Leading educational psychologist, Daniel O'Hare, says there's a real need to recognise the physical, mental and emotional impact of going back.
Children are likely to be "drained" by the sudden "overload" of being in school after being cocooned at home for so long, says Dr O'Hare. "It will be very new to go back into that full-on setting with 30 children in a class."
Dr O'Hare says parents can help reduce anxiety by letting children know what changes to expect - how they will be in separate "bubbles", the one-way systems, the transport arrangements, the changes to timetables and the hand washing.
Another educational psychologist, Will Shield, based at the University of Exeter, says children should be told that it's "absolutely OK to be concerned" about going back and to talk about any particular worries.
Read more from Sean here .
Australia faces first recession in 30 yearsAustralia has technically lost its famous nickname as "The Lucky Country" and fallen into recession for the first time in almost three decades, the BBC's Australia correspondent Shaimaa Khalil reports.
GDP figures from the Australian Bureau of Statistics have shown that the economy shrank by 7% in the last three months as a result of the coronavirus pandemic.
For young people who have recently joined the workforce, this is something they've never experienced before. Australia has had a steady economy growth for decades with strong coal, iron ore and natural gas exports to a surging China. Tourism has also been a big driver of growth.
But this year, the country was hit hard - twice.
When the bushfires ravaged through more than 12 million hectares, tourism was bashed and thousands of small business lost months of essential seasonal revenue.
Then the coronavirus became a global pandemic. Australia closed down its borders and imposed strict social distancing rules. Nearly 1 million people lost their jobs as a result.
Read more on this story.
US won't join WHO-led vaccine effortsThe Trump administration has indicated that it will not participate in international coalition efforts to find and distribute a vaccine for Covid-19 because the World Health Organization (WHO) is involved.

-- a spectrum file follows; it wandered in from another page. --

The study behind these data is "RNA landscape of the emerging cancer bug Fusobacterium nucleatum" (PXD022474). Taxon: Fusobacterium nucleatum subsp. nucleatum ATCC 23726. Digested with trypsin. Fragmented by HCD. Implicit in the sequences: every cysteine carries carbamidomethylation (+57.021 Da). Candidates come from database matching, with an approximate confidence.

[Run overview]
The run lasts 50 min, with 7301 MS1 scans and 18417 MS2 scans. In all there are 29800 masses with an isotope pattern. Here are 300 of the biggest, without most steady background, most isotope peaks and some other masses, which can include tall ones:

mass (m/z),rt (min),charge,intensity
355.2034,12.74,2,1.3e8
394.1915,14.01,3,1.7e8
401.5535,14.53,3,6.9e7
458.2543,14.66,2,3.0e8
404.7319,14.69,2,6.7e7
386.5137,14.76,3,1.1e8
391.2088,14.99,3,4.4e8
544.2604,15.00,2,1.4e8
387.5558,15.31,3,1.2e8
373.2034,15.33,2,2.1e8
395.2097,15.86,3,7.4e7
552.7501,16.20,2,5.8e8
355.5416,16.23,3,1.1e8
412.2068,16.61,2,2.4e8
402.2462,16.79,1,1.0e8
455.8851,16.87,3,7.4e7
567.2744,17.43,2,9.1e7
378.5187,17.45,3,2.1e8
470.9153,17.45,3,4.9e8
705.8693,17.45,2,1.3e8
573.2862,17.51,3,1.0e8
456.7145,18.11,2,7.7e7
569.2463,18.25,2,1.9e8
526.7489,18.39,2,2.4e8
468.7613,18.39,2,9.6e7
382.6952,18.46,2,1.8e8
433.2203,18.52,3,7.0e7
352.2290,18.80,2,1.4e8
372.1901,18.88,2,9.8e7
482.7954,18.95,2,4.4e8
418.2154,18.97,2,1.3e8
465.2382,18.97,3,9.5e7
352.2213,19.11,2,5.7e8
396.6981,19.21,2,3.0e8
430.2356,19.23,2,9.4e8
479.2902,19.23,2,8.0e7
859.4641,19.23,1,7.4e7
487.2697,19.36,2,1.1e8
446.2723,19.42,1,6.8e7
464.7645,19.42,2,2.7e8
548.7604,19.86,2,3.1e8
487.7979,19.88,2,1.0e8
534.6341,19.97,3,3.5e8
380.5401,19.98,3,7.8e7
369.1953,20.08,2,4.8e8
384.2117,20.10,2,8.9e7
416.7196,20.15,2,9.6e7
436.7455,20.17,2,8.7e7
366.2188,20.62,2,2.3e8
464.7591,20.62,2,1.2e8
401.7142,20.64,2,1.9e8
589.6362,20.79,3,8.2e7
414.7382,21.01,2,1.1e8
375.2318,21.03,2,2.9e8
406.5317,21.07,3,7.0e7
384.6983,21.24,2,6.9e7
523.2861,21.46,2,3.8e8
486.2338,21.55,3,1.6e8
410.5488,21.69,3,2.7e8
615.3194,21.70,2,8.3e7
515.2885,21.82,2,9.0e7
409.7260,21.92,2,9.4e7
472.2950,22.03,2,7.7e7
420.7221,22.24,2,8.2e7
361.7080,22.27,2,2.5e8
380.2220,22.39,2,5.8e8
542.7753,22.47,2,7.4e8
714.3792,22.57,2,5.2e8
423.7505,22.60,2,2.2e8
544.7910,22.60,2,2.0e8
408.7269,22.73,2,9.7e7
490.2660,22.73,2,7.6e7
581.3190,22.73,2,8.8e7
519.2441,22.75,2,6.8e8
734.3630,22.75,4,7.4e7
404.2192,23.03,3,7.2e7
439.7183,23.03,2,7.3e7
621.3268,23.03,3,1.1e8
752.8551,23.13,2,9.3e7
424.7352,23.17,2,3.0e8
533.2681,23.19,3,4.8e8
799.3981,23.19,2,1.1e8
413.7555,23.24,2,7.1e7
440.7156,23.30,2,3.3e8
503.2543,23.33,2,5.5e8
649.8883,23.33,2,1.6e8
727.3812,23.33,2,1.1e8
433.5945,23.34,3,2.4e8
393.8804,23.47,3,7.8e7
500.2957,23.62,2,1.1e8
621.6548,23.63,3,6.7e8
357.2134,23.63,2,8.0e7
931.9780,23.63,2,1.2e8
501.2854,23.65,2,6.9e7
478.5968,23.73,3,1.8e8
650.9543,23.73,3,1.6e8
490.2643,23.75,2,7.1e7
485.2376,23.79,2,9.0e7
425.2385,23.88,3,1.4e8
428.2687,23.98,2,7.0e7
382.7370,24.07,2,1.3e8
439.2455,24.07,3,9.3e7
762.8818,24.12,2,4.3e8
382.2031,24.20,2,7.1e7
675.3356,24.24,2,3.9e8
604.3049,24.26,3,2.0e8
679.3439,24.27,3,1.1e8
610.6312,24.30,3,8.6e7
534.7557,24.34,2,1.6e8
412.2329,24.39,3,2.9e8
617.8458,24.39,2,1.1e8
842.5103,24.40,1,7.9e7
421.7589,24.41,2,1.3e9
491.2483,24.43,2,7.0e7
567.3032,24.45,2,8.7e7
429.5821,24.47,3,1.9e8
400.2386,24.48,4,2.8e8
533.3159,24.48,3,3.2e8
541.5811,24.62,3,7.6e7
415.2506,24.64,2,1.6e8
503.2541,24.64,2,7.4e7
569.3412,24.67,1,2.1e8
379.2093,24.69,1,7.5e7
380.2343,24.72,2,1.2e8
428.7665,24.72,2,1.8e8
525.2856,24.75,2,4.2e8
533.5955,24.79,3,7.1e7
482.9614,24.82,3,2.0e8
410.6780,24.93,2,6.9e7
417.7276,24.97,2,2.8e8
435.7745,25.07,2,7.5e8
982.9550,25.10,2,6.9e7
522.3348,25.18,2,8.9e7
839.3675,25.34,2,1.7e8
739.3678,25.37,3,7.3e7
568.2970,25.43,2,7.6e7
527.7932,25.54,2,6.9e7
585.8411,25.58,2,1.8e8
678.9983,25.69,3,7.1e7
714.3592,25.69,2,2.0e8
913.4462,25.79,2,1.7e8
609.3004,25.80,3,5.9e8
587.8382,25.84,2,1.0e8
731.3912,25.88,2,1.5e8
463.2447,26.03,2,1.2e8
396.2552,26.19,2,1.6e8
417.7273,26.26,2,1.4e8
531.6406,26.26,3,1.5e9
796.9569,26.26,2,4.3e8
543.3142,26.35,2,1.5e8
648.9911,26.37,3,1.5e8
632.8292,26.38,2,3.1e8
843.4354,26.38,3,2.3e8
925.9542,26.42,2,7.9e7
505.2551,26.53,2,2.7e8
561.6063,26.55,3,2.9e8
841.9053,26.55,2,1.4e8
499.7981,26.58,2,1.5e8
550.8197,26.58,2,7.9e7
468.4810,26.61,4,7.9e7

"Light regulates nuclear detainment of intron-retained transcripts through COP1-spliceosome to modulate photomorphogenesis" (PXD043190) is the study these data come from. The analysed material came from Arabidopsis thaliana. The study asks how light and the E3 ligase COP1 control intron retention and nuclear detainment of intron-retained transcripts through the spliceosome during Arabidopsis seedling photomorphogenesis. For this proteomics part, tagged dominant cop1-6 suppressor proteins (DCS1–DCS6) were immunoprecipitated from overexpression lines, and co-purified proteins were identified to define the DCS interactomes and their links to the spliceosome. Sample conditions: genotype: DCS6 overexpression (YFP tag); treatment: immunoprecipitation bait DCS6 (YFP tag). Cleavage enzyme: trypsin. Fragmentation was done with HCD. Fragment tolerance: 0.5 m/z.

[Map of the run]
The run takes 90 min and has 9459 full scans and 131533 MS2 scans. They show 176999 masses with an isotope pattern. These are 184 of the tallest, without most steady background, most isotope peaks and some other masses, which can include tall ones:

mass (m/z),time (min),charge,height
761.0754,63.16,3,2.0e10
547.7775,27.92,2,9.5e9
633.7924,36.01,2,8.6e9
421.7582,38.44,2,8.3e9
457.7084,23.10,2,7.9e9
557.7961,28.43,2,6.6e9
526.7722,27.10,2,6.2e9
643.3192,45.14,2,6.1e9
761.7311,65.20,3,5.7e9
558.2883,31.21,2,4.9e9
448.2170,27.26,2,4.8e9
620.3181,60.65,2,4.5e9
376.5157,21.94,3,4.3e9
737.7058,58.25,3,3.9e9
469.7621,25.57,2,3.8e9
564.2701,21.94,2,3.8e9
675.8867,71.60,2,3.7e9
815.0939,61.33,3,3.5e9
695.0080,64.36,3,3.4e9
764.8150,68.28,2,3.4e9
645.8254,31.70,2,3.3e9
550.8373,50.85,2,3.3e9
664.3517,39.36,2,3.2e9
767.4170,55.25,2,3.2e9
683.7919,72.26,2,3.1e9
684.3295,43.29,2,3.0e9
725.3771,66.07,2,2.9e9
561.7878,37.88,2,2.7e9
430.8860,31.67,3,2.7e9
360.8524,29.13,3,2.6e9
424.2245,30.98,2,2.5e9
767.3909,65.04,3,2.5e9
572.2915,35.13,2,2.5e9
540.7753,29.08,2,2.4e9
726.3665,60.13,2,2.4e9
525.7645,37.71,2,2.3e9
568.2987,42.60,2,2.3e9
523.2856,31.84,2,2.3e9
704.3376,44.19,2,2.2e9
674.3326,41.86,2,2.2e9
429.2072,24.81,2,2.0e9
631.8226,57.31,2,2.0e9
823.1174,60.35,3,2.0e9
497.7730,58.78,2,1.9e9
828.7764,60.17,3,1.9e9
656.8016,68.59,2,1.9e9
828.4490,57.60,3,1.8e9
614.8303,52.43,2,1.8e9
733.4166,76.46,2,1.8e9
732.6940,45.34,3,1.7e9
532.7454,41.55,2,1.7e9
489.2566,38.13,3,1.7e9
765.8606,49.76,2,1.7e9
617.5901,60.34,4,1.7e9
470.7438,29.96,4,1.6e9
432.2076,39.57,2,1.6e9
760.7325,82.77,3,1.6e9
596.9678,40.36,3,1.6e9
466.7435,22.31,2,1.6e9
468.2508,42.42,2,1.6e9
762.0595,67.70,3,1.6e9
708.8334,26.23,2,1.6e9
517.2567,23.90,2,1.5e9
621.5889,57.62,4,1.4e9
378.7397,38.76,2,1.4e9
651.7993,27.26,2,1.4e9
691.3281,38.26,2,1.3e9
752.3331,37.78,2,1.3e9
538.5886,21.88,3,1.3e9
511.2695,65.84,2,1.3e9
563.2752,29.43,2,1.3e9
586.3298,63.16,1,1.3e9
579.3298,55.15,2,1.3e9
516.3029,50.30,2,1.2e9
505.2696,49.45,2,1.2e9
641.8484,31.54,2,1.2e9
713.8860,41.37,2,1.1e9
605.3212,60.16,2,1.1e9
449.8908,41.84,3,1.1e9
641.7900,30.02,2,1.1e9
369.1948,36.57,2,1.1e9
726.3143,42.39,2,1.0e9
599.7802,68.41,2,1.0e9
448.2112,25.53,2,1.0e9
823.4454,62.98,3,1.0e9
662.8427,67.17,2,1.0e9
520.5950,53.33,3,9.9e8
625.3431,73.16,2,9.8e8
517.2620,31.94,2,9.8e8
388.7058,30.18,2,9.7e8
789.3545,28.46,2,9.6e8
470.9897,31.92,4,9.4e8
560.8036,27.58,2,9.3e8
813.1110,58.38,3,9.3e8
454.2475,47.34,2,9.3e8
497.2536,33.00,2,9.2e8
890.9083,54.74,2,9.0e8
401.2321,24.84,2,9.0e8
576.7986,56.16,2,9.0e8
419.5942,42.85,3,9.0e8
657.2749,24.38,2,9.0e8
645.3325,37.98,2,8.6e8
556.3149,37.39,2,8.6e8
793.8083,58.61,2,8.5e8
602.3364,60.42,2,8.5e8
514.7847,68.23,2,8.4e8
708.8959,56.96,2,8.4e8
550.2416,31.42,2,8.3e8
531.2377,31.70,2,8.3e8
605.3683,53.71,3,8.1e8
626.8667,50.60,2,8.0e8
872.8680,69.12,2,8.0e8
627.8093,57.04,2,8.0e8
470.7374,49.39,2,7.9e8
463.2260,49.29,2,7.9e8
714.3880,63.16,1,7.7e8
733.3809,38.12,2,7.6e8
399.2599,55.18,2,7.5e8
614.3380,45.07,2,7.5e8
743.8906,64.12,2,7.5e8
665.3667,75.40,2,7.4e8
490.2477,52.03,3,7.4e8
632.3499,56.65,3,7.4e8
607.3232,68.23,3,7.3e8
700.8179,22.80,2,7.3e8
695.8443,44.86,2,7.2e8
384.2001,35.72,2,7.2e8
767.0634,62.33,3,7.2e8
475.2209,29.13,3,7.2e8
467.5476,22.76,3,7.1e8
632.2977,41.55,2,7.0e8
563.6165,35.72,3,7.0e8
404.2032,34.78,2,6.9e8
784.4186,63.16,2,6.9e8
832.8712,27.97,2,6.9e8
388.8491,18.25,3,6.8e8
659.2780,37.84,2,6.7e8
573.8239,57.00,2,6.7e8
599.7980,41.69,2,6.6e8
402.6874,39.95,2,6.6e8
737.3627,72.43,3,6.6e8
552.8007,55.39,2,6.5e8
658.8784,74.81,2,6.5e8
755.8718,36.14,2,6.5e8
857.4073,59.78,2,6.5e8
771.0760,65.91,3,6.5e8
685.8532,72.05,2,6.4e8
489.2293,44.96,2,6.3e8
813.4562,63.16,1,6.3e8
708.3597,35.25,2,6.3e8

The Washington Post newspaper reported that the White House would not join 172 other countries participating in a WHO-led initiative to "ensure equitable access to safe and effective vaccines, once they are licensed and approved".
White House spokesman Judd Deere said in a statement that the US would "continue to engage our international partners to ensure we defeat the virus, but we will not be constrained by multilateral organisations influenced by the corrupt World Health Organization and China".
US President Donald Trump has attacked the WHO over its handling of the coronavirus outbreak , accusing it of being biased towards China in how it issued its guidance.
Johnson 'heartless' for not meeting bereaved familiesCampaigners representing families whose loved ones have died from coronavirus are accusing Prime Minister Boris Johnson of being "heartless" in declining to meet them.
Covid-19 Bereaved Families for Justice says it wrote to the prime minister five times to request a meeting.
Asked by reporters about the letters, Johnson said he would "of course" meet anyone bereaved by Covid-19, but days later he wrote to the group to say he was "unable" to.
The group, which says it represents 1,600 families, said it was "devastated" to receive the letter, which it has made public .
Jo Goodman, co-founder of the group, said: "The prime minister has done a 360 - dodging five letters, then agreeing on live TV to meet with us, and now quietly telling us he's too busy. It's heartless."
Read more on the story here.